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Eggs Debate

Lesson Title: The Big Egg Debate

Subject Area: English
Year Five


TEACHER NOTES

Year:
Year Five (10-11 year olds)

Resources/Materials:

  • Interactive Whiteboard
  • www.allabouteggs.com.au
  • Printed pages with information about the different egg farming systems in Australia

SCoT Terms:

Reasoning, oral presentations, decision making

Language/Vocabulary:

Source, consumer, producer, produce, product, stored, location, sustainable, impact, rural, urban, development, conflict, vaccination, environment, economy, practices, livestock, industry, argument, rebuttal, effective, ineffective, debate

Higher Order Thinking Skills (Blooms Taxonomy):

  • Knowledge
  • Comprehension
  • Application
  • Analysis
  • Evaluation

OVERVIEW

In this lesson students will review the three main types of commercial egg farm systems used throughout Australia. They will formulate arguments for and against types of egg farming systems and take part in a debate with their classmates.

This lesson can be used as a follow-up to the Year Five lesson entitled ‘Consumer Choices: A fit for everyone’.

AIMS & OBJECTIVES

Upon completion of this lesson students will demonstrate a basic understanding of:

  • The different methods of egg farming and why there is consumer choice in Australia
  • The main benefits and disadvantages of cage, barn and free range egg farming in Australia
  • How to formulate arguments and rebuttals, taking into account other perspectives and opinions
AUSTRALIAN CURRICULUM

Key Learning Area:

ENGLISH
Language

Language for interaction

  • Understand how to move beyond making bare assertions and take account of differing perspectives and points of view (ACELA1502)

Literacy

Interacting with others

  • Plan, rehearse and deliver presentations for defined audiences and purposes incorporating accurate and sequenced content and multimodal elements (ACELY1700)

SCIENCE
Science as Human Endeavour

Language for interaction

  • Scientific knowledge is used to solve problems and inform personal and community decisions (ACSHE083)

Cross-curriculum Priorities
Sustainability

General Capabilities

  • Literacy
  • Critical and Creative Thinking
  • Ethical Understanding

Introduction(5 minutes):

  1. (IWB new slide): Use the interactive matching activity, ‘What Am I?’ to recap the three different types of egg farming practices that exist in Australia.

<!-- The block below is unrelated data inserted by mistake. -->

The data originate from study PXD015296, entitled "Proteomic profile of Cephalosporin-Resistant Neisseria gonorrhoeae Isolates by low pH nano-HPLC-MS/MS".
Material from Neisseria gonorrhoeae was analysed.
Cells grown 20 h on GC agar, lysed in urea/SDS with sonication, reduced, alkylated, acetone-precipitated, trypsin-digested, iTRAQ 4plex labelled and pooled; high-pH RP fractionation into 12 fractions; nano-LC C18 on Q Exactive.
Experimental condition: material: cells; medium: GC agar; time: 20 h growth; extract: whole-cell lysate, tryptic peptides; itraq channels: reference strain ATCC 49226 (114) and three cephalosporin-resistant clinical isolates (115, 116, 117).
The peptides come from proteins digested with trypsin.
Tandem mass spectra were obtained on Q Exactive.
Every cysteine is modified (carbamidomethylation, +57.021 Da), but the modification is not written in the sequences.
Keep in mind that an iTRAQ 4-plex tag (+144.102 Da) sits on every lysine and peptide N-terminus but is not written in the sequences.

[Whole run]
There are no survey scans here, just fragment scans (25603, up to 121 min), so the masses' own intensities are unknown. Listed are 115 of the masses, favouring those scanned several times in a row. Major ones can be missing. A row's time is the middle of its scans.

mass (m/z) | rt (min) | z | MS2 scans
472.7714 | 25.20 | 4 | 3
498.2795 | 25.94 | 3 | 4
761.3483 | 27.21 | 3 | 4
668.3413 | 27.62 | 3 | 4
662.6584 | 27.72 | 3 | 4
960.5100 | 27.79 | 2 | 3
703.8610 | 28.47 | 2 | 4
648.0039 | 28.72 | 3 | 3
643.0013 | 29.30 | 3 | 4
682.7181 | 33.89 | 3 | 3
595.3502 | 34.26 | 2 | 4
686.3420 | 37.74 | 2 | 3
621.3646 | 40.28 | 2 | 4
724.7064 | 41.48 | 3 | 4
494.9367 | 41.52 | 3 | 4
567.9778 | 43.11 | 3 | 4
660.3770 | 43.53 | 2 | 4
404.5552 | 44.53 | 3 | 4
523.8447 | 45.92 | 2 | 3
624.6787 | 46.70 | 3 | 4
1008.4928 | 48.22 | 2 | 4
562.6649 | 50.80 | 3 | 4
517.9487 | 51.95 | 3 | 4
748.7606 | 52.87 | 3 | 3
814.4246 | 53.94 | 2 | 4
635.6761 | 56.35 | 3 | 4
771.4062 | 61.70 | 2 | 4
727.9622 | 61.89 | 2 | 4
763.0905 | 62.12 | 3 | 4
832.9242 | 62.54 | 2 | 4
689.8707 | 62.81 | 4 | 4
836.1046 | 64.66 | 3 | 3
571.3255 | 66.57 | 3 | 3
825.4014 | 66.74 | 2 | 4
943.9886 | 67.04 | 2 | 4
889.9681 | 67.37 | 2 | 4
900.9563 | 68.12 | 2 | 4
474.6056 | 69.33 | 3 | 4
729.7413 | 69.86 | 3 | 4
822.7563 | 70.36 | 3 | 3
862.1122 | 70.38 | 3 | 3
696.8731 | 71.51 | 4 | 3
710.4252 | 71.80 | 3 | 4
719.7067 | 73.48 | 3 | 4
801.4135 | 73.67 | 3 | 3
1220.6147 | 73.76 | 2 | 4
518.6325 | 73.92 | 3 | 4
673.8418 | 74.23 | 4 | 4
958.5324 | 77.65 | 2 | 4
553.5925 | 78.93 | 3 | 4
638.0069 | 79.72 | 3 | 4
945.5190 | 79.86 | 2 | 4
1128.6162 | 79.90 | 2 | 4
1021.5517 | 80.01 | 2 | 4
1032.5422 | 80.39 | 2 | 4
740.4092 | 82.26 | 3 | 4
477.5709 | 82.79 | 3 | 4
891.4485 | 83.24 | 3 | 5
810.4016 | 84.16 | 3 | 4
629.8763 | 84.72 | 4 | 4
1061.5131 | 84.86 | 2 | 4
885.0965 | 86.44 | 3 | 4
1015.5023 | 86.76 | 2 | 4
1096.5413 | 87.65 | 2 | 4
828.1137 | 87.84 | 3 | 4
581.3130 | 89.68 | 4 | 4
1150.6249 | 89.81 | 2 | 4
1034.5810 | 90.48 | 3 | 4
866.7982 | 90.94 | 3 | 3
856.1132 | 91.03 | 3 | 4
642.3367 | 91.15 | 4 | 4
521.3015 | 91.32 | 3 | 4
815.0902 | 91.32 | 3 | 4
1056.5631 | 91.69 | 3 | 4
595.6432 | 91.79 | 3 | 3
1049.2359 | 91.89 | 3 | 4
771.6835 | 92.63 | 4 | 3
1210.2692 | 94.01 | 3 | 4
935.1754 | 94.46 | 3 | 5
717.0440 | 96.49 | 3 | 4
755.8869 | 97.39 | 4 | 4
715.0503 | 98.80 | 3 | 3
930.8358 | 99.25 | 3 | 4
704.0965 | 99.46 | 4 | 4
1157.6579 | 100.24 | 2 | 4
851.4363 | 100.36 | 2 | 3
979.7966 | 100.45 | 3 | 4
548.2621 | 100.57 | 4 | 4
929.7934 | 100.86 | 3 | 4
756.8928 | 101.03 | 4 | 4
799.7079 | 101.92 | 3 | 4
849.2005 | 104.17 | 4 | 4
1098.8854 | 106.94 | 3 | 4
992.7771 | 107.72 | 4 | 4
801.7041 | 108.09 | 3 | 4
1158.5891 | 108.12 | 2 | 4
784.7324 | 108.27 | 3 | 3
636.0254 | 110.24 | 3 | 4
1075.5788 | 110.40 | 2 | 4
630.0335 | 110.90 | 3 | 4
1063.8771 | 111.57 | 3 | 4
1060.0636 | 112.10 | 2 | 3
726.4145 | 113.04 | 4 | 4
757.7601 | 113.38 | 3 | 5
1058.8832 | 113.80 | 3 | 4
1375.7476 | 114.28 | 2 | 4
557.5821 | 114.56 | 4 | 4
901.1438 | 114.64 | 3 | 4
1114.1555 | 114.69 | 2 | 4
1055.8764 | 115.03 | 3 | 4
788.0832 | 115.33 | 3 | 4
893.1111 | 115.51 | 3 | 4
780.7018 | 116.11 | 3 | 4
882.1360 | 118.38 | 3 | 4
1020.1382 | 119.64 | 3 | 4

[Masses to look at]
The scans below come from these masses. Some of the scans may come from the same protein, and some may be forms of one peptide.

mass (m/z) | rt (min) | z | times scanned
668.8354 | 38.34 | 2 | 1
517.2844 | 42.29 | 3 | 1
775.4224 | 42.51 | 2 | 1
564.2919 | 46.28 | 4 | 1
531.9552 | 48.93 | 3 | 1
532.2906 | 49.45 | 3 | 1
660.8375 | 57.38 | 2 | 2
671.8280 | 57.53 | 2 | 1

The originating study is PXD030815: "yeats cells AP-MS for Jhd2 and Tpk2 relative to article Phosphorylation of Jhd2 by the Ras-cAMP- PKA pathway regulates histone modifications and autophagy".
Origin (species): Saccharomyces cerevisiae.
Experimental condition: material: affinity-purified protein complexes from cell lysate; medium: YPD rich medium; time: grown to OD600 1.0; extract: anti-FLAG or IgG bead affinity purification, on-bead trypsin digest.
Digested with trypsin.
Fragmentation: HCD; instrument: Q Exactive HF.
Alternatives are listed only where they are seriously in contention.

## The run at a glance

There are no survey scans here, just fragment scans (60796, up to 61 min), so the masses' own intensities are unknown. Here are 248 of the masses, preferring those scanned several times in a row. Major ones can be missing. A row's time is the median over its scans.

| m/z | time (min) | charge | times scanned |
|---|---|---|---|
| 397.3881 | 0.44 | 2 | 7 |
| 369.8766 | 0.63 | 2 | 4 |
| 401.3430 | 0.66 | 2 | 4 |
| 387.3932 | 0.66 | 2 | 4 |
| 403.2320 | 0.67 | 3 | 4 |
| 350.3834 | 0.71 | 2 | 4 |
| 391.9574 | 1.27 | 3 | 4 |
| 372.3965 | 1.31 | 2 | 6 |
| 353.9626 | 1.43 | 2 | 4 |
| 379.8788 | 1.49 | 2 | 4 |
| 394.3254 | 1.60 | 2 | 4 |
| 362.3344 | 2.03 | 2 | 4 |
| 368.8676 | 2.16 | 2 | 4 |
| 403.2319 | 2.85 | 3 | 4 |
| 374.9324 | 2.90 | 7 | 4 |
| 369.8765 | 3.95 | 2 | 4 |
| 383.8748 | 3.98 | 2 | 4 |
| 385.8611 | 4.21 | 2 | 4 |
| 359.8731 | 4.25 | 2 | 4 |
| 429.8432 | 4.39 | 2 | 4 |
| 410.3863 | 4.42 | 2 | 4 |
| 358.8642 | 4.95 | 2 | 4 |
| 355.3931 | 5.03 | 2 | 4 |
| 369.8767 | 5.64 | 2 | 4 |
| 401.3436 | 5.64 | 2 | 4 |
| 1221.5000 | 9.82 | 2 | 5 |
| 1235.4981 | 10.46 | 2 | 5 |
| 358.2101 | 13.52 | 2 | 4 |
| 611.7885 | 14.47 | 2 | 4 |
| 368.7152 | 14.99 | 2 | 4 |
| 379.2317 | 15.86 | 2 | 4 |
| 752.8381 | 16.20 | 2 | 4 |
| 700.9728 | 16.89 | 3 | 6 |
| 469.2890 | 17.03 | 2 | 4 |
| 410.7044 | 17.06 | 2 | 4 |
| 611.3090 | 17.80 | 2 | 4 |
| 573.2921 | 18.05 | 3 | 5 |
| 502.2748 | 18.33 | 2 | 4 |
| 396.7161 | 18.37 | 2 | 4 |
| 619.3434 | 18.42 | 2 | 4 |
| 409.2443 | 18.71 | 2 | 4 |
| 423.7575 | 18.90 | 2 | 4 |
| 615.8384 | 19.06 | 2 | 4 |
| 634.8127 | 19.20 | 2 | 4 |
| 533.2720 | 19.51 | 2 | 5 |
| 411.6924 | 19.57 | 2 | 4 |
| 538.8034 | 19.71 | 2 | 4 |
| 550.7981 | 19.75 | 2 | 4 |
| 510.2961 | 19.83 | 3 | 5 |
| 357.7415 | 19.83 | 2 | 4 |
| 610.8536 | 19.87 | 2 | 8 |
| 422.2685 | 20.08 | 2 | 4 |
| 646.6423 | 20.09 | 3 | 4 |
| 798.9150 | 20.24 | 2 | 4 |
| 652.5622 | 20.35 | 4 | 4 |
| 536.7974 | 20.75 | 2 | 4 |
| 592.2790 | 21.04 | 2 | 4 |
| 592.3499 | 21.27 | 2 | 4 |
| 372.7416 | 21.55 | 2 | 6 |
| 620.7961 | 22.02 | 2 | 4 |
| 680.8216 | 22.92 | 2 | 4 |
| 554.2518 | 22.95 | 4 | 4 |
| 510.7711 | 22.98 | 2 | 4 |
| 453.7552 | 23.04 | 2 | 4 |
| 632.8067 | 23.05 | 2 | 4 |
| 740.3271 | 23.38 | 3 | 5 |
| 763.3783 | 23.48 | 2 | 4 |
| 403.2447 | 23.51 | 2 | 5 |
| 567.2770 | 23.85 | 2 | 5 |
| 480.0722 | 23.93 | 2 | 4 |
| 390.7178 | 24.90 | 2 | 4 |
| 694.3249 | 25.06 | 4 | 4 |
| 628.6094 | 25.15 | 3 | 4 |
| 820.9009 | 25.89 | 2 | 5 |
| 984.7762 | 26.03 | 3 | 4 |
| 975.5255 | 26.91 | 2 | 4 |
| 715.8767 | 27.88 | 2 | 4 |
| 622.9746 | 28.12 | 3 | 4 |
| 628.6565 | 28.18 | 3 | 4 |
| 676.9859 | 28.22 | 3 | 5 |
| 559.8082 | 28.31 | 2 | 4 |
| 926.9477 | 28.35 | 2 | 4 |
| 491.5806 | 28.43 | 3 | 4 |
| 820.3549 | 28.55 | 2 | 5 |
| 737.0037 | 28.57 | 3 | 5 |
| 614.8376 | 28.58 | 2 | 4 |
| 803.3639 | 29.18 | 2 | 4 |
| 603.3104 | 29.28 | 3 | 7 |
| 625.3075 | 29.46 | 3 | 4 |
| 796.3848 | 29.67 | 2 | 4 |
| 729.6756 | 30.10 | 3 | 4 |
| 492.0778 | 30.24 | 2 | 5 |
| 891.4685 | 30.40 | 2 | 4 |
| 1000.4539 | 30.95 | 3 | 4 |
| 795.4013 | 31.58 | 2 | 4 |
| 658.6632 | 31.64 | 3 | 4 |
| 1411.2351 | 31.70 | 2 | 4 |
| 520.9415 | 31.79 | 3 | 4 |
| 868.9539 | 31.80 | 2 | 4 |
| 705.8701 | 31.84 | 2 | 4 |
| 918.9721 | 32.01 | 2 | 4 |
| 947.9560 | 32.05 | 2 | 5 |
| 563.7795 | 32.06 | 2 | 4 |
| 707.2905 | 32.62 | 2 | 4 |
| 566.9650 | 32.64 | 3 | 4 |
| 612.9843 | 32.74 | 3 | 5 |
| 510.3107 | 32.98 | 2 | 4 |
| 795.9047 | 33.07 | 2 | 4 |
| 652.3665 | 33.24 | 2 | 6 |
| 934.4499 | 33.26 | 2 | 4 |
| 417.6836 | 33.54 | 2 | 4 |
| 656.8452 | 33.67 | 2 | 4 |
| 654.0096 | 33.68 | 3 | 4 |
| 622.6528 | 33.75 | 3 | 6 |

2. (IWB new slide): Explain to the students that they are going to take part in a debate about which egg farming system in Australia is most beneficial for the consumer.
  3. Inform students that shortly, you will split them into three teams, one for each type of egg farming system, and they will need to work together to prepare their arguments.

Main Body of Teaching (35 minutes):

  1. (IWB new slide): Select two students to represent the egg characters of Flip and Florentine, and ask them to read the speech bubbles on the interactive slide, ‘Debating Dos and Don’ts’ as though they are taking part in a debate.
  2. (IWB new slide): Select two students to represent the egg characters of Flip and Florentine, and ask them to read the speech bubbles on the interactive slide, ‘Debating Dos and Don’ts’ as though they are taking part in a debate.
  3. Ask remaining students to decide whether Flip and Florentine are showing effective or ineffective debating styles, and discuss why they think so. Remind students that they will need to show effective debating styles in order to help their team win today’s debate.
  4. (IWB new slide): Show students the slide, ‘The Big Egg Debate’ and pose the question, ‘Which egg farming system in Australia has the most benefits for the consumer?’ Split the class into three teams, each one arguing for a different type of egg farming system. Explain that each team needs two or three speakers (depending on class size) who will be scored on their argument, presentation and structure.
  5. (IWB new slide and printed pages about the three egg farming systems): Allow students 15 minutes to read through the information provided on their particular system and prepare their arguments, asking them to focus on the issues of cost, efficiency, animal welfare, food safety and environmental impact.
  6. (IWB new slide): Conduct the debate using the structure provided on the interactive slide, ‘The Big Egg Debate’. Use the timer so that each speaker is given an equal amount of time to present their arguments and rebuttals. Give each speaker a score according to argument (50 points), presentation (30 points) and structure (20 points).

Conclusion (5 minutes):

  1. Ask each group to evaluate their arguments. What do they did well? What could they do next time to sound more convincing? Groups could also evaluate the arguments in other teams.
  2. (IWB new slide): Conclude the debate and complete the interactive slide, ‘Who won?’. Give your feedback as adjudicator.

Homework:

Ask students to complete the following self-reflective questions:

  1. What type of eggs do you purchase at your home?
  2. What are the effects of your household purchasing on:
  • famers?
  • hens?
  • other consumers?
  • If you were in charge of the purchasing decisions in your household, which type of eggs would you purchase and why?

Extension:

Investigate the farming systems of other egg producing countries (e.g. China, US, India) and compare and contrast to Australia’s egg farming practices.